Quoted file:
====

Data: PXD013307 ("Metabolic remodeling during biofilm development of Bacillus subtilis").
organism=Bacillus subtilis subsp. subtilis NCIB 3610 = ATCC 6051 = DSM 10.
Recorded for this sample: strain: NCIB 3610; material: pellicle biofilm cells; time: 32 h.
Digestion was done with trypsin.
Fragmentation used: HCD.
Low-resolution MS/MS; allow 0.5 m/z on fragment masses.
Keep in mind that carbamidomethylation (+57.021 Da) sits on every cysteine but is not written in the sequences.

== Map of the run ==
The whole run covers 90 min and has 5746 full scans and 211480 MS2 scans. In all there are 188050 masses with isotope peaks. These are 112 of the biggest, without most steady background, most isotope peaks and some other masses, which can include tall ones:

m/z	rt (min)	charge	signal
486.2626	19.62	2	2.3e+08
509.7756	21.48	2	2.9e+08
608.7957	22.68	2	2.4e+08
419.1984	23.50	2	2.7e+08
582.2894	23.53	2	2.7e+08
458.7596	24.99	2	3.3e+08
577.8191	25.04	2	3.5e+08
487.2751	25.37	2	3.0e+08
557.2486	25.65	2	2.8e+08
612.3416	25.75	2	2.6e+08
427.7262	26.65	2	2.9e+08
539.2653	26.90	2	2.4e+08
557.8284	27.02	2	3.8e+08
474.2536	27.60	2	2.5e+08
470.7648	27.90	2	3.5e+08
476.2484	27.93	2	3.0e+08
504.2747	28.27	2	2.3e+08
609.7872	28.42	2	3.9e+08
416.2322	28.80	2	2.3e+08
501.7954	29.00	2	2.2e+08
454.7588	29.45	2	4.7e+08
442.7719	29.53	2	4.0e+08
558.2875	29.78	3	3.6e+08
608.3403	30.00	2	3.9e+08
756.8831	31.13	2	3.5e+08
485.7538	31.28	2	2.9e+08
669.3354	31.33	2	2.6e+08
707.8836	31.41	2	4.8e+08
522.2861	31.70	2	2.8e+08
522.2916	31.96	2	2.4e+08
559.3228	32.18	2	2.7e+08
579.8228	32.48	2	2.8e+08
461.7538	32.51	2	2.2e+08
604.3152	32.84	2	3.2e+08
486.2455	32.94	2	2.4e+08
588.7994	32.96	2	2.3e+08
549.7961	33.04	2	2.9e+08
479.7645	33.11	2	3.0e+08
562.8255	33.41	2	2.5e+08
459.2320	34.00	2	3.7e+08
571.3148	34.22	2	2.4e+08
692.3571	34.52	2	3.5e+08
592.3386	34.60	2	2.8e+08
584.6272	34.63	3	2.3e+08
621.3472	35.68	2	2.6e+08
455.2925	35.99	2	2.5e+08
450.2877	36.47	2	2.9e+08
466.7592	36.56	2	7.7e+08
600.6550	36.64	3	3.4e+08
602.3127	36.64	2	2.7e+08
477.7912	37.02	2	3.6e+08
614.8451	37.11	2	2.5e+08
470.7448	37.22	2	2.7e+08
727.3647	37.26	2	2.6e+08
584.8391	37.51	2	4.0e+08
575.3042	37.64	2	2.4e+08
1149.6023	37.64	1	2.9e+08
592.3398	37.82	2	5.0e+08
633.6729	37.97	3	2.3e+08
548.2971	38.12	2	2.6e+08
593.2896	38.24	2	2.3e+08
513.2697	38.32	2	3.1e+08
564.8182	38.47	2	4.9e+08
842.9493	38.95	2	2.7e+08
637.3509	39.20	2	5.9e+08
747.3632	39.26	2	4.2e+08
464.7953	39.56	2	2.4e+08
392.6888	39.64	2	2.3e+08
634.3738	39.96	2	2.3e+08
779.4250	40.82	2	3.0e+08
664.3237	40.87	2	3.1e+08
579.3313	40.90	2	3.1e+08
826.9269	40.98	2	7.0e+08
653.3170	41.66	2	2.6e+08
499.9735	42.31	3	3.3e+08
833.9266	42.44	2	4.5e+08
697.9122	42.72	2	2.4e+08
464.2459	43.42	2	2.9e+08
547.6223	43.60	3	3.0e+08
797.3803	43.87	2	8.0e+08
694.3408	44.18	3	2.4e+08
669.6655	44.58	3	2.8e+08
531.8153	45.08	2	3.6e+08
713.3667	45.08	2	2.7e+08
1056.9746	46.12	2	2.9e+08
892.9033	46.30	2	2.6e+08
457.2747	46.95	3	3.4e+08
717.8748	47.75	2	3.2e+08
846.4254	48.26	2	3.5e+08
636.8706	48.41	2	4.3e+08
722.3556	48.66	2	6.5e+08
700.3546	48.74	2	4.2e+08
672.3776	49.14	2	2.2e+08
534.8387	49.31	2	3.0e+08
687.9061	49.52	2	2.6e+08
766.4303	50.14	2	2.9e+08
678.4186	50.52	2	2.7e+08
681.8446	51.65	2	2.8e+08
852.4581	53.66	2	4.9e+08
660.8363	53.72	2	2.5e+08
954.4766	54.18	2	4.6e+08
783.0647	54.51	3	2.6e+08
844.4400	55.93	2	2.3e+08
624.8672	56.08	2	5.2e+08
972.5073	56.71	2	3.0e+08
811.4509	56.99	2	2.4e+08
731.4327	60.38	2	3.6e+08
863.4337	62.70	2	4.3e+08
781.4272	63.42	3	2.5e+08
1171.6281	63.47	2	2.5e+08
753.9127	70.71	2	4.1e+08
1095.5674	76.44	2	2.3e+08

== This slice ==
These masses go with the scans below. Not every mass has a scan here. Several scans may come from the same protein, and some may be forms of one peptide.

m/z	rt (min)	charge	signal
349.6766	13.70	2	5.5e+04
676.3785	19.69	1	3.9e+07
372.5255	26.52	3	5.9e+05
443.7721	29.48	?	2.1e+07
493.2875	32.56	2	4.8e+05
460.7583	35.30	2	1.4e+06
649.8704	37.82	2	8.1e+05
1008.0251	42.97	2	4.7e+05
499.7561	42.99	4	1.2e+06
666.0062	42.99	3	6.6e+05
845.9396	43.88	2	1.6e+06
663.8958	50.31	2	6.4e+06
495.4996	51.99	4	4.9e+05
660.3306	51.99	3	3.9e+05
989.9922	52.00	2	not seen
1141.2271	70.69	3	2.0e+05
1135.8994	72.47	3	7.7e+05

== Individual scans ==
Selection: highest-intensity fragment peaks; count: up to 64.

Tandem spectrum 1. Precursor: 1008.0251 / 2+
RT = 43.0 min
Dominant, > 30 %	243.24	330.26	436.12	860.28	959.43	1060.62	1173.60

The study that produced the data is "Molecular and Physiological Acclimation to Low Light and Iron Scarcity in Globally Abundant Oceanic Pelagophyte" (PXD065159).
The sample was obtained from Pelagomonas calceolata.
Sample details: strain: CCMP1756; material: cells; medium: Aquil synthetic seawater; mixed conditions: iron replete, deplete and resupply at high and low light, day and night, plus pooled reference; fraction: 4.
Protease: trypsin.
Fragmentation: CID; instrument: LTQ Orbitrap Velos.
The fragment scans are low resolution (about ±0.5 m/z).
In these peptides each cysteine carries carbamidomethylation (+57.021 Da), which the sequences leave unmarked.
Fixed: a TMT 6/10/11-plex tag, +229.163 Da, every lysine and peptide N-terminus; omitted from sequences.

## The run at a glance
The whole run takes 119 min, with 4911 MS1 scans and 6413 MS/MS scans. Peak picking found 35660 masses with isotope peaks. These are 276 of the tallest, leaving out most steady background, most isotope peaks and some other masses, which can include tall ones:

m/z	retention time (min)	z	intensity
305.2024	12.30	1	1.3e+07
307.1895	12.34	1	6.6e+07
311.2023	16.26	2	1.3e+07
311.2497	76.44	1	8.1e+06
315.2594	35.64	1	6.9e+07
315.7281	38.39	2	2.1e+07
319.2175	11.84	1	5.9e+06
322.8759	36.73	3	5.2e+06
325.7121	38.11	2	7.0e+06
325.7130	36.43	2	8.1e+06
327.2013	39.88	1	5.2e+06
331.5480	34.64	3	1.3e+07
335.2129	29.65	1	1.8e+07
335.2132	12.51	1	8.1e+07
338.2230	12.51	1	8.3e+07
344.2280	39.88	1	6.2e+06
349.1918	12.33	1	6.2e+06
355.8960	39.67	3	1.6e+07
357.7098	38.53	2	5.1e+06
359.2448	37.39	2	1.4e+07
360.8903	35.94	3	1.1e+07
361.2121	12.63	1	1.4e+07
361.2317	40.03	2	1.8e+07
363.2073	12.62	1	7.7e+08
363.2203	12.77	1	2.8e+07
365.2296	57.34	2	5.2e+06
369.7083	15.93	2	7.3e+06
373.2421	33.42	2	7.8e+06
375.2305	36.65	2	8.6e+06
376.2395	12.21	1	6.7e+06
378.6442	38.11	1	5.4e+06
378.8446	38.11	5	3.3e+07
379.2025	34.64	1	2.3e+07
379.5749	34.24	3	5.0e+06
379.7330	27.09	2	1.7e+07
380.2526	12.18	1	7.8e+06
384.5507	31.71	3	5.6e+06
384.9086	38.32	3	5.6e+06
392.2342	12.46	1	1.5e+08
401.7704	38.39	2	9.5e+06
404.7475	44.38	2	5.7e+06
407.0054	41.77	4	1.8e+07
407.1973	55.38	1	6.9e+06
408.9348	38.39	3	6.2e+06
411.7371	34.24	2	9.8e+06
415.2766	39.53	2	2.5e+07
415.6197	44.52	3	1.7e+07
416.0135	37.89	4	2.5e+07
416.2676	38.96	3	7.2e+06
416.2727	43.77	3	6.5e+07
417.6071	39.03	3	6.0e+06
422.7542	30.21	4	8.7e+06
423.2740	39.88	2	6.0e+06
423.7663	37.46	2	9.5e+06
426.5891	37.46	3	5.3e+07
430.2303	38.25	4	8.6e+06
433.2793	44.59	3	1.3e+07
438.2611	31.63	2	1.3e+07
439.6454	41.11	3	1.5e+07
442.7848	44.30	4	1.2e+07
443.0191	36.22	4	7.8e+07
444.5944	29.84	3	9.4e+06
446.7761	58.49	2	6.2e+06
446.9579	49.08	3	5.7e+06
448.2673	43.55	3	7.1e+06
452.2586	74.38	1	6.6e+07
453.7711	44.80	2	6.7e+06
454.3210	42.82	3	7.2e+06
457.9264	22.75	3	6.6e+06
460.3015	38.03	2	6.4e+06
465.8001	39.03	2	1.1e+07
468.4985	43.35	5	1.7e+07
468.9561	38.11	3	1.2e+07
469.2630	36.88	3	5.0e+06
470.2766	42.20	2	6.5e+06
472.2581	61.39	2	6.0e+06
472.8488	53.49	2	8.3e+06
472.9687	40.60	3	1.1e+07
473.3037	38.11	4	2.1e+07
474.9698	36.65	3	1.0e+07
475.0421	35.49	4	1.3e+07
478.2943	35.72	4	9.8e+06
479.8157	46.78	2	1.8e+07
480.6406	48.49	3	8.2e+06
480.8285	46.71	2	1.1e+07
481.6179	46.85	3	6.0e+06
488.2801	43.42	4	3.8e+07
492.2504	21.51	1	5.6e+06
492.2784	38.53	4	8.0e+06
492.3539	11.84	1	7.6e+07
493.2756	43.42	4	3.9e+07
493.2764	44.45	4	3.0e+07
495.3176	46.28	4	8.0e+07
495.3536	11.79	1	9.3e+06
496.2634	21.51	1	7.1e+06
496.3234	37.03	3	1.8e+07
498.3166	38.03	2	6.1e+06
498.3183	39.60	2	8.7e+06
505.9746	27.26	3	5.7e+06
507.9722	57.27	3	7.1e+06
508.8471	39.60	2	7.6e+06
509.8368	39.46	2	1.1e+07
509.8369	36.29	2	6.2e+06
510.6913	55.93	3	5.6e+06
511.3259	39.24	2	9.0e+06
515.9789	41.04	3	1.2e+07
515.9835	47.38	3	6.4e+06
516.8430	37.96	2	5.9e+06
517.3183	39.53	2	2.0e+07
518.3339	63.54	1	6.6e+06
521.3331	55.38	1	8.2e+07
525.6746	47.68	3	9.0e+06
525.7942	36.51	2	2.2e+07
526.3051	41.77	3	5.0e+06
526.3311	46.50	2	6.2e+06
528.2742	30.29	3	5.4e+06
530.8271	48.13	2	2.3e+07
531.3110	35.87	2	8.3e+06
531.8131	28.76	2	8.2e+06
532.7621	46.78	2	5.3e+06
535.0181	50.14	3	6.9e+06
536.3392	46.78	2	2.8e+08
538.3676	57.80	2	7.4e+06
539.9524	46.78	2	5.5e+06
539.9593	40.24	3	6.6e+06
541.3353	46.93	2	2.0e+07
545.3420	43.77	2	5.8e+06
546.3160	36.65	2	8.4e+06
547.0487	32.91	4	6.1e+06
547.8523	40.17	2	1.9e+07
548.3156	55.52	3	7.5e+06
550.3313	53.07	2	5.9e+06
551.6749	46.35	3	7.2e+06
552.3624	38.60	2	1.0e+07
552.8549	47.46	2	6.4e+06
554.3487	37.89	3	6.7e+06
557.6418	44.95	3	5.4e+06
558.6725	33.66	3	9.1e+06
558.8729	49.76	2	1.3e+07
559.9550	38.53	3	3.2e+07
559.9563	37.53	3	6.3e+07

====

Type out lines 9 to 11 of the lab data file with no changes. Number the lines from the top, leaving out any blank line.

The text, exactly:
The whole run covers 90 min and has 5746 full scans and 211480 MS2 scans. In all there are 188050 masses with isotope peaks. These are 112 of the biggest, without most steady background, most isotope peaks and some other masses, which can include tall ones:

m/z	rt (min)	charge	signal
486.2626	19.62	2	2.3e+08